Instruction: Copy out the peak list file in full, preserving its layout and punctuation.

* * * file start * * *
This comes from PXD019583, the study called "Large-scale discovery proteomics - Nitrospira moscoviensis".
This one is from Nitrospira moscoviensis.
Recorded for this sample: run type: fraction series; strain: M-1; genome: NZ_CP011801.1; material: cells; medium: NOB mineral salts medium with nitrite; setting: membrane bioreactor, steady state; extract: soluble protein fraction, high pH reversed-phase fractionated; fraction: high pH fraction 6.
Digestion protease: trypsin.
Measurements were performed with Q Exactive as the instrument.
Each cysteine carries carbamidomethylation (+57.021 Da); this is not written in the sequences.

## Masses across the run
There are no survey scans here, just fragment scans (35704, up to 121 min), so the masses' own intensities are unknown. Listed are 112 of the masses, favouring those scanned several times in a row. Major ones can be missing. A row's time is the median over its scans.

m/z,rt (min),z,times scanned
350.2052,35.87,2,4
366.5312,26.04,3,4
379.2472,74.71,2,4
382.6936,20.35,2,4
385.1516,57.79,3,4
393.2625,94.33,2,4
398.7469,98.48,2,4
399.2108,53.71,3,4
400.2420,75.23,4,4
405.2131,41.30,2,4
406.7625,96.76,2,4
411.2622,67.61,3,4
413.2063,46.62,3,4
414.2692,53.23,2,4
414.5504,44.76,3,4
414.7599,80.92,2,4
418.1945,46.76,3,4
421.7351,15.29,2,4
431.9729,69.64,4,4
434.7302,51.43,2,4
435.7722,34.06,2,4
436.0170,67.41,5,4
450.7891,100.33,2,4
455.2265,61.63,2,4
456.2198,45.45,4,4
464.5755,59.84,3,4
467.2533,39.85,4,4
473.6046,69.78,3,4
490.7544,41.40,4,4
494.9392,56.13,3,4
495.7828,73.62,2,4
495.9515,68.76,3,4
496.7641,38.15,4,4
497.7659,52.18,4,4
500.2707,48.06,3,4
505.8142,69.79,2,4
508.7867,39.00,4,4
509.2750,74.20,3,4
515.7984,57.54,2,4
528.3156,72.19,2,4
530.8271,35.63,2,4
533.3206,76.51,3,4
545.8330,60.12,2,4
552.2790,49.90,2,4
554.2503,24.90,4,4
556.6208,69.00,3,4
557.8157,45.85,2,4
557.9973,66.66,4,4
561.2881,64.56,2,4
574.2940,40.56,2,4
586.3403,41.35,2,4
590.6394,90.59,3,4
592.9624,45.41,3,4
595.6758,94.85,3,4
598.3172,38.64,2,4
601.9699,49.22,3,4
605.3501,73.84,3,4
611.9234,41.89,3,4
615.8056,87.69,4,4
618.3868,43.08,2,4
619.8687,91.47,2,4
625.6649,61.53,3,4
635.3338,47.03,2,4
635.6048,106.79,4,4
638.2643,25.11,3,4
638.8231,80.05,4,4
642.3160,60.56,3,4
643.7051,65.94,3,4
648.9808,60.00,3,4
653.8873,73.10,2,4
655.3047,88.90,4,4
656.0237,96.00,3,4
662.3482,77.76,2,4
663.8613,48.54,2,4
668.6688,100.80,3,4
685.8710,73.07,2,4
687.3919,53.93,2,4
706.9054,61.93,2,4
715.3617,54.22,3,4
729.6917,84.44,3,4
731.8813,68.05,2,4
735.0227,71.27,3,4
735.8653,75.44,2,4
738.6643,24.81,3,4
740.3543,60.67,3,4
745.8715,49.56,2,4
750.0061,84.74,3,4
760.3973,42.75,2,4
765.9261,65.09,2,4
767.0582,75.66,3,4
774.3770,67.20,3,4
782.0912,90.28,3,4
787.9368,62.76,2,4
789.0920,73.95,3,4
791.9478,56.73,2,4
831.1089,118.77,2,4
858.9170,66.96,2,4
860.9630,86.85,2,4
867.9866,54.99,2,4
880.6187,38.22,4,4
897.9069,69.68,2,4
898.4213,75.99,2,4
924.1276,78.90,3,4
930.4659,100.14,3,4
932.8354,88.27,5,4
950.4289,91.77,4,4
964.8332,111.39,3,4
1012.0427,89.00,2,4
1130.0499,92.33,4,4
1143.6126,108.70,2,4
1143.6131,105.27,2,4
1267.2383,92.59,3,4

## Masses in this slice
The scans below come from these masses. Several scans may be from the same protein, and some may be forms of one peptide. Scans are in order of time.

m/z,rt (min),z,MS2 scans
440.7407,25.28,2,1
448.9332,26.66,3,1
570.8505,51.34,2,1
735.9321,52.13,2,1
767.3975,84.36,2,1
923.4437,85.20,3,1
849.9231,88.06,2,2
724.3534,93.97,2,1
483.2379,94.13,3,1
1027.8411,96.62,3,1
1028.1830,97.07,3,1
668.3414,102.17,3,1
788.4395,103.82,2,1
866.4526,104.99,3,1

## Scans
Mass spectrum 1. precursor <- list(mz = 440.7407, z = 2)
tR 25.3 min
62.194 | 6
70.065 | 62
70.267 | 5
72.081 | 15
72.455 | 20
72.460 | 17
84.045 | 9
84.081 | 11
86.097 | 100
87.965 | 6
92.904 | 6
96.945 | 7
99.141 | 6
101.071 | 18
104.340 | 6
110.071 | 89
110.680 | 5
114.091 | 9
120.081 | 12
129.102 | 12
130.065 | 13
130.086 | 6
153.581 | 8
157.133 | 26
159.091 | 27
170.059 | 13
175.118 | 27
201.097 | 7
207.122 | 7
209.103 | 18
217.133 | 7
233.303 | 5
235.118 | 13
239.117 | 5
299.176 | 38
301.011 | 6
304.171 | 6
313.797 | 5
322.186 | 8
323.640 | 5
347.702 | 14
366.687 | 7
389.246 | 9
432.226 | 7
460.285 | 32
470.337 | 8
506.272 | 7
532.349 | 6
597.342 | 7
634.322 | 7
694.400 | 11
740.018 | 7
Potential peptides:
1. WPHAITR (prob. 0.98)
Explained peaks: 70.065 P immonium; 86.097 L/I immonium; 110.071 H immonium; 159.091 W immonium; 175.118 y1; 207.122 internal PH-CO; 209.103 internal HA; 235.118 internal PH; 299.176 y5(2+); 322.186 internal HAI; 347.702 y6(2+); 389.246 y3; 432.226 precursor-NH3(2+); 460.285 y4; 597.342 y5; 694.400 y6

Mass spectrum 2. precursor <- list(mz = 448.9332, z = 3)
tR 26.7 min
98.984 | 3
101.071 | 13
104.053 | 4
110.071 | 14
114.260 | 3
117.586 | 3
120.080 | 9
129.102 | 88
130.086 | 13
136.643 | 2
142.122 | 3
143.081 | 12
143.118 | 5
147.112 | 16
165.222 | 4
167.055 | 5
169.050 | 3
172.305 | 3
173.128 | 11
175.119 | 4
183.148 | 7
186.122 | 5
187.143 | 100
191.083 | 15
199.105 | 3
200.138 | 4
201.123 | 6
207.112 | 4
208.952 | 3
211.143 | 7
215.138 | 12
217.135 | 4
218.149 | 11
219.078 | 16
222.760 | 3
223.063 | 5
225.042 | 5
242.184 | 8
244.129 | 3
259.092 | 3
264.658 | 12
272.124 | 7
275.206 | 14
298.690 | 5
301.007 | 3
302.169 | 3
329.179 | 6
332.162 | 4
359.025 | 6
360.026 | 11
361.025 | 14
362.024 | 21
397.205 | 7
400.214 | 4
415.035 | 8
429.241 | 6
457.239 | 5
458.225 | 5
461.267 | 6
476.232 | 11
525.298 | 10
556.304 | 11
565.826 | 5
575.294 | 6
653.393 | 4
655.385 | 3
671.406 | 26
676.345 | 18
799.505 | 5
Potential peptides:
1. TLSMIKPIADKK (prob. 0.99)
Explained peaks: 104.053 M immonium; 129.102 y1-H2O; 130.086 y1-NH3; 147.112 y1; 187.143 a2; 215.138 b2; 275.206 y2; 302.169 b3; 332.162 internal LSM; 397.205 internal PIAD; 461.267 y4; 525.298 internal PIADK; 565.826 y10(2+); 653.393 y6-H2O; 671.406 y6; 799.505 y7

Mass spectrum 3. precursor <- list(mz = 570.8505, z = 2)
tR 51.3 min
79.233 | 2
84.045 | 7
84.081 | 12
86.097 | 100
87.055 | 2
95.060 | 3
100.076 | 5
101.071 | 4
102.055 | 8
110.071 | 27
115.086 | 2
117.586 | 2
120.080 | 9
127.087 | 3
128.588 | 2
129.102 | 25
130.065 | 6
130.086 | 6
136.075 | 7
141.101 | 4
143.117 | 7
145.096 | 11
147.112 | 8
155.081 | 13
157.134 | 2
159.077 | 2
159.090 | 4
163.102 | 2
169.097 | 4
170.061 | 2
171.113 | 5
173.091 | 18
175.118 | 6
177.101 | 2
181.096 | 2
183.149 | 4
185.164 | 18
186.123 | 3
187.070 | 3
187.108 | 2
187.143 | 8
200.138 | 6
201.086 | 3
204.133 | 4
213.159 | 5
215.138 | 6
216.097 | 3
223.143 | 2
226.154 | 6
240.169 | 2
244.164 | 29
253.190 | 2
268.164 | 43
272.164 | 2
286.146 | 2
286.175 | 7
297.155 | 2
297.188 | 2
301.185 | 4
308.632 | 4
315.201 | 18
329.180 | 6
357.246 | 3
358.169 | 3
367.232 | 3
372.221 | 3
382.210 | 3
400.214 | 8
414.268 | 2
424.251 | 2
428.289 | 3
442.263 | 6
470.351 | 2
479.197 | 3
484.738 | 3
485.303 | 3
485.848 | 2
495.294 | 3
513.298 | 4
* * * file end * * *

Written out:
This comes from PXD019583, the study called "Large-scale discovery proteomics - Nitrospira moscoviensis".
This one is from Nitrospira moscoviensis.
Recorded for this sample: run type: fraction series; strain: M-1; genome: NZ_CP011801.1; material: cells; medium: NOB mineral salts medium with nitrite; setting: membrane bioreactor, steady state; extract: soluble protein fraction, high pH reversed-phase fractionated; fraction: high pH fraction 6.
Digestion protease: trypsin.
Measurements were performed with Q Exactive as the instrument.
Each cysteine carries carbamidomethylation (+57.021 Da); this is not written in the sequences.

## Masses across the run
There are no survey scans here, just fragment scans (35704, up to 121 min), so the masses' own intensities are unknown. Listed are 112 of the masses, favouring those scanned several times in a row. Major ones can be missing. A row's time is the median over its scans.

m/z,rt (min),z,times scanned
350.2052,35.87,2,4
366.5312,26.04,3,4
379.2472,74.71,2,4
382.6936,20.35,2,4
385.1516,57.79,3,4
393.2625,94.33,2,4
398.7469,98.48,2,4
399.2108,53.71,3,4
400.2420,75.23,4,4
405.2131,41.30,2,4
406.7625,96.76,2,4
411.2622,67.61,3,4
413.2063,46.62,3,4
414.2692,53.23,2,4
414.5504,44.76,3,4
414.7599,80.92,2,4
418.1945,46.76,3,4
421.7351,15.29,2,4
431.9729,69.64,4,4
434.7302,51.43,2,4
435.7722,34.06,2,4
436.0170,67.41,5,4
450.7891,100.33,2,4
455.2265,61.63,2,4
456.2198,45.45,4,4
464.5755,59.84,3,4
467.2533,39.85,4,4
473.6046,69.78,3,4
490.7544,41.40,4,4
494.9392,56.13,3,4
495.7828,73.62,2,4
495.9515,68.76,3,4
496.7641,38.15,4,4
497.7659,52.18,4,4
500.2707,48.06,3,4
505.8142,69.79,2,4
508.7867,39.00,4,4
509.2750,74.20,3,4
515.7984,57.54,2,4
528.3156,72.19,2,4
530.8271,35.63,2,4
533.3206,76.51,3,4
545.8330,60.12,2,4
552.2790,49.90,2,4
554.2503,24.90,4,4
556.6208,69.00,3,4
557.8157,45.85,2,4
557.9973,66.66,4,4
561.2881,64.56,2,4
574.2940,40.56,2,4
586.3403,41.35,2,4
590.6394,90.59,3,4
592.9624,45.41,3,4
595.6758,94.85,3,4
598.3172,38.64,2,4
601.9699,49.22,3,4
605.3501,73.84,3,4
611.9234,41.89,3,4
615.8056,87.69,4,4
618.3868,43.08,2,4
619.8687,91.47,2,4
625.6649,61.53,3,4
635.3338,47.03,2,4
635.6048,106.79,4,4
638.2643,25.11,3,4
638.8231,80.05,4,4
642.3160,60.56,3,4
643.7051,65.94,3,4
648.9808,60.00,3,4
653.8873,73.10,2,4
655.3047,88.90,4,4
656.0237,96.00,3,4
662.3482,77.76,2,4
663.8613,48.54,2,4
668.6688,100.80,3,4
685.8710,73.07,2,4
687.3919,53.93,2,4
706.9054,61.93,2,4
715.3617,54.22,3,4
729.6917,84.44,3,4
731.8813,68.05,2,4
735.0227,71.27,3,4
735.8653,75.44,2,4
738.6643,24.81,3,4
740.3543,60.67,3,4
745.8715,49.56,2,4
750.0061,84.74,3,4
760.3973,42.75,2,4
765.9261,65.09,2,4
767.0582,75.66,3,4
774.3770,67.20,3,4
782.0912,90.28,3,4
787.9368,62.76,2,4
789.0920,73.95,3,4
791.9478,56.73,2,4
831.1089,118.77,2,4
858.9170,66.96,2,4
860.9630,86.85,2,4
867.9866,54.99,2,4
880.6187,38.22,4,4
897.9069,69.68,2,4
898.4213,75.99,2,4
924.1276,78.90,3,4
930.4659,100.14,3,4
932.8354,88.27,5,4
950.4289,91.77,4,4
964.8332,111.39,3,4
1012.0427,89.00,2,4
1130.0499,92.33,4,4
1143.6126,108.70,2,4
1143.6131,105.27,2,4
1267.2383,92.59,3,4

## Masses in this slice
The scans below come from these masses. Several scans may be from the same protein, and some may be forms of one peptide. Scans are in order of time.

m/z,rt (min),z,MS2 scans
440.7407,25.28,2,1
448.9332,26.66,3,1
570.8505,51.34,2,1
735.9321,52.13,2,1
767.3975,84.36,2,1
923.4437,85.20,3,1
849.9231,88.06,2,2
724.3534,93.97,2,1
483.2379,94.13,3,1
1027.8411,96.62,3,1
1028.1830,97.07,3,1
668.3414,102.17,3,1
788.4395,103.82,2,1
866.4526,104.99,3,1

## Scans
Mass spectrum 1. precursor <- list(mz = 440.7407, z = 2)
tR 25.3 min
62.194 | 6
70.065 | 62
70.267 | 5
72.081 | 15
72.455 | 20
72.460 | 17
84.045 | 9
84.081 | 11
86.097 | 100
87.965 | 6
92.904 | 6
96.945 | 7
99.141 | 6
101.071 | 18
104.340 | 6
110.071 | 89
110.680 | 5
114.091 | 9
120.081 | 12
129.102 | 12
130.065 | 13
130.086 | 6
153.581 | 8
157.133 | 26
159.091 | 27
170.059 | 13
175.118 | 27
201.097 | 7
207.122 | 7
209.103 | 18
217.133 | 7
233.303 | 5
235.118 | 13
239.117 | 5
299.176 | 38
301.011 | 6
304.171 | 6
313.797 | 5
322.186 | 8
323.640 | 5
347.702 | 14
366.687 | 7
389.246 | 9
432.226 | 7
460.285 | 32
470.337 | 8
506.272 | 7
532.349 | 6
597.342 | 7
634.322 | 7
694.400 | 11
740.018 | 7
Potential peptides:
1. WPHAITR (prob. 0.98)
Explained peaks: 70.065 P immonium; 86.097 L/I immonium; 110.071 H immonium; 159.091 W immonium; 175.118 y1; 207.122 internal PH-CO; 209.103 internal HA; 235.118 internal PH; 299.176 y5(2+); 322.186 internal HAI; 347.702 y6(2+); 389.246 y3; 432.226 precursor-NH3(2+); 460.285 y4; 597.342 y5; 694.400 y6

Mass spectrum 2. precursor <- list(mz = 448.9332, z = 3)
tR 26.7 min
98.984 | 3
101.071 | 13
104.053 | 4
110.071 | 14
114.260 | 3
117.586 | 3
120.080 | 9
129.102 | 88
130.086 | 13
136.643 | 2
142.122 | 3
143.081 | 12
143.118 | 5
147.112 | 16
165.222 | 4
167.055 | 5
169.050 | 3
172.305 | 3
173.128 | 11
175.119 | 4
183.148 | 7
186.122 | 5
187.143 | 100
191.083 | 15
199.105 | 3
200.138 | 4
201.123 | 6
207.112 | 4
208.952 | 3
211.143 | 7
215.138 | 12
217.135 | 4
218.149 | 11
219.078 | 16
222.760 | 3
223.063 | 5
225.042 | 5
242.184 | 8
244.129 | 3
259.092 | 3
264.658 | 12
272.124 | 7
275.206 | 14
298.690 | 5
301.007 | 3
302.169 | 3
329.179 | 6
332.162 | 4
359.025 | 6
360.026 | 11
361.025 | 14
362.024 | 21
397.205 | 7
400.214 | 4
415.035 | 8
429.241 | 6
457.239 | 5
458.225 | 5
461.267 | 6
476.232 | 11
525.298 | 10
556.304 | 11
565.826 | 5
575.294 | 6
653.393 | 4
655.385 | 3
671.406 | 26
676.345 | 18
799.505 | 5
Potential peptides:
1. TLSMIKPIADKK (prob. 0.99)
Explained peaks: 104.053 M immonium; 129.102 y1-H2O; 130.086 y1-NH3; 147.112 y1; 187.143 a2; 215.138 b2; 275.206 y2; 302.169 b3; 332.162 internal LSM; 397.205 internal PIAD; 461.267 y4; 525.298 internal PIADK; 565.826 y10(2+); 653.393 y6-H2O; 671.406 y6; 799.505 y7

Mass spectrum 3. precursor <- list(mz = 570.8505, z = 2)
tR 51.3 min
79.233 | 2
84.045 | 7
84.081 | 12
86.097 | 100
87.055 | 2
95.060 | 3
100.076 | 5
101.071 | 4
102.055 | 8
110.071 | 27
115.086 | 2
117.586 | 2
120.080 | 9
127.087 | 3
128.588 | 2
129.102 | 25
130.065 | 6
130.086 | 6
136.075 | 7
141.101 | 4
143.117 | 7
145.096 | 11
147.112 | 8
155.081 | 13
157.134 | 2
159.077 | 2
159.090 | 4
163.102 | 2
169.097 | 4
170.061 | 2
171.113 | 5
173.091 | 18
175.118 | 6
177.101 | 2
181.096 | 2
183.149 | 4
185.164 | 18
186.123 | 3
187.070 | 3
187.108 | 2
187.143 | 8
200.138 | 6
201.086 | 3
204.133 | 4
213.159 | 5
215.138 | 6
216.097 | 3
223.143 | 2
226.154 | 6
240.169 | 2
244.164 | 29
253.190 | 2
268.164 | 43
272.164 | 2
286.146 | 2
286.175 | 7
297.155 | 2
297.188 | 2
301.185 | 4
308.632 | 4
315.201 | 18
329.180 | 6
357.246 | 3
358.169 | 3
367.232 | 3
372.221 | 3
382.210 | 3
400.214 | 8
414.268 | 2
424.251 | 2
428.289 | 3
442.263 | 6
470.351 | 2
479.197 | 3
484.738 | 3
485.303 | 3
485.848 | 2
495.294 | 3
513.298 | 4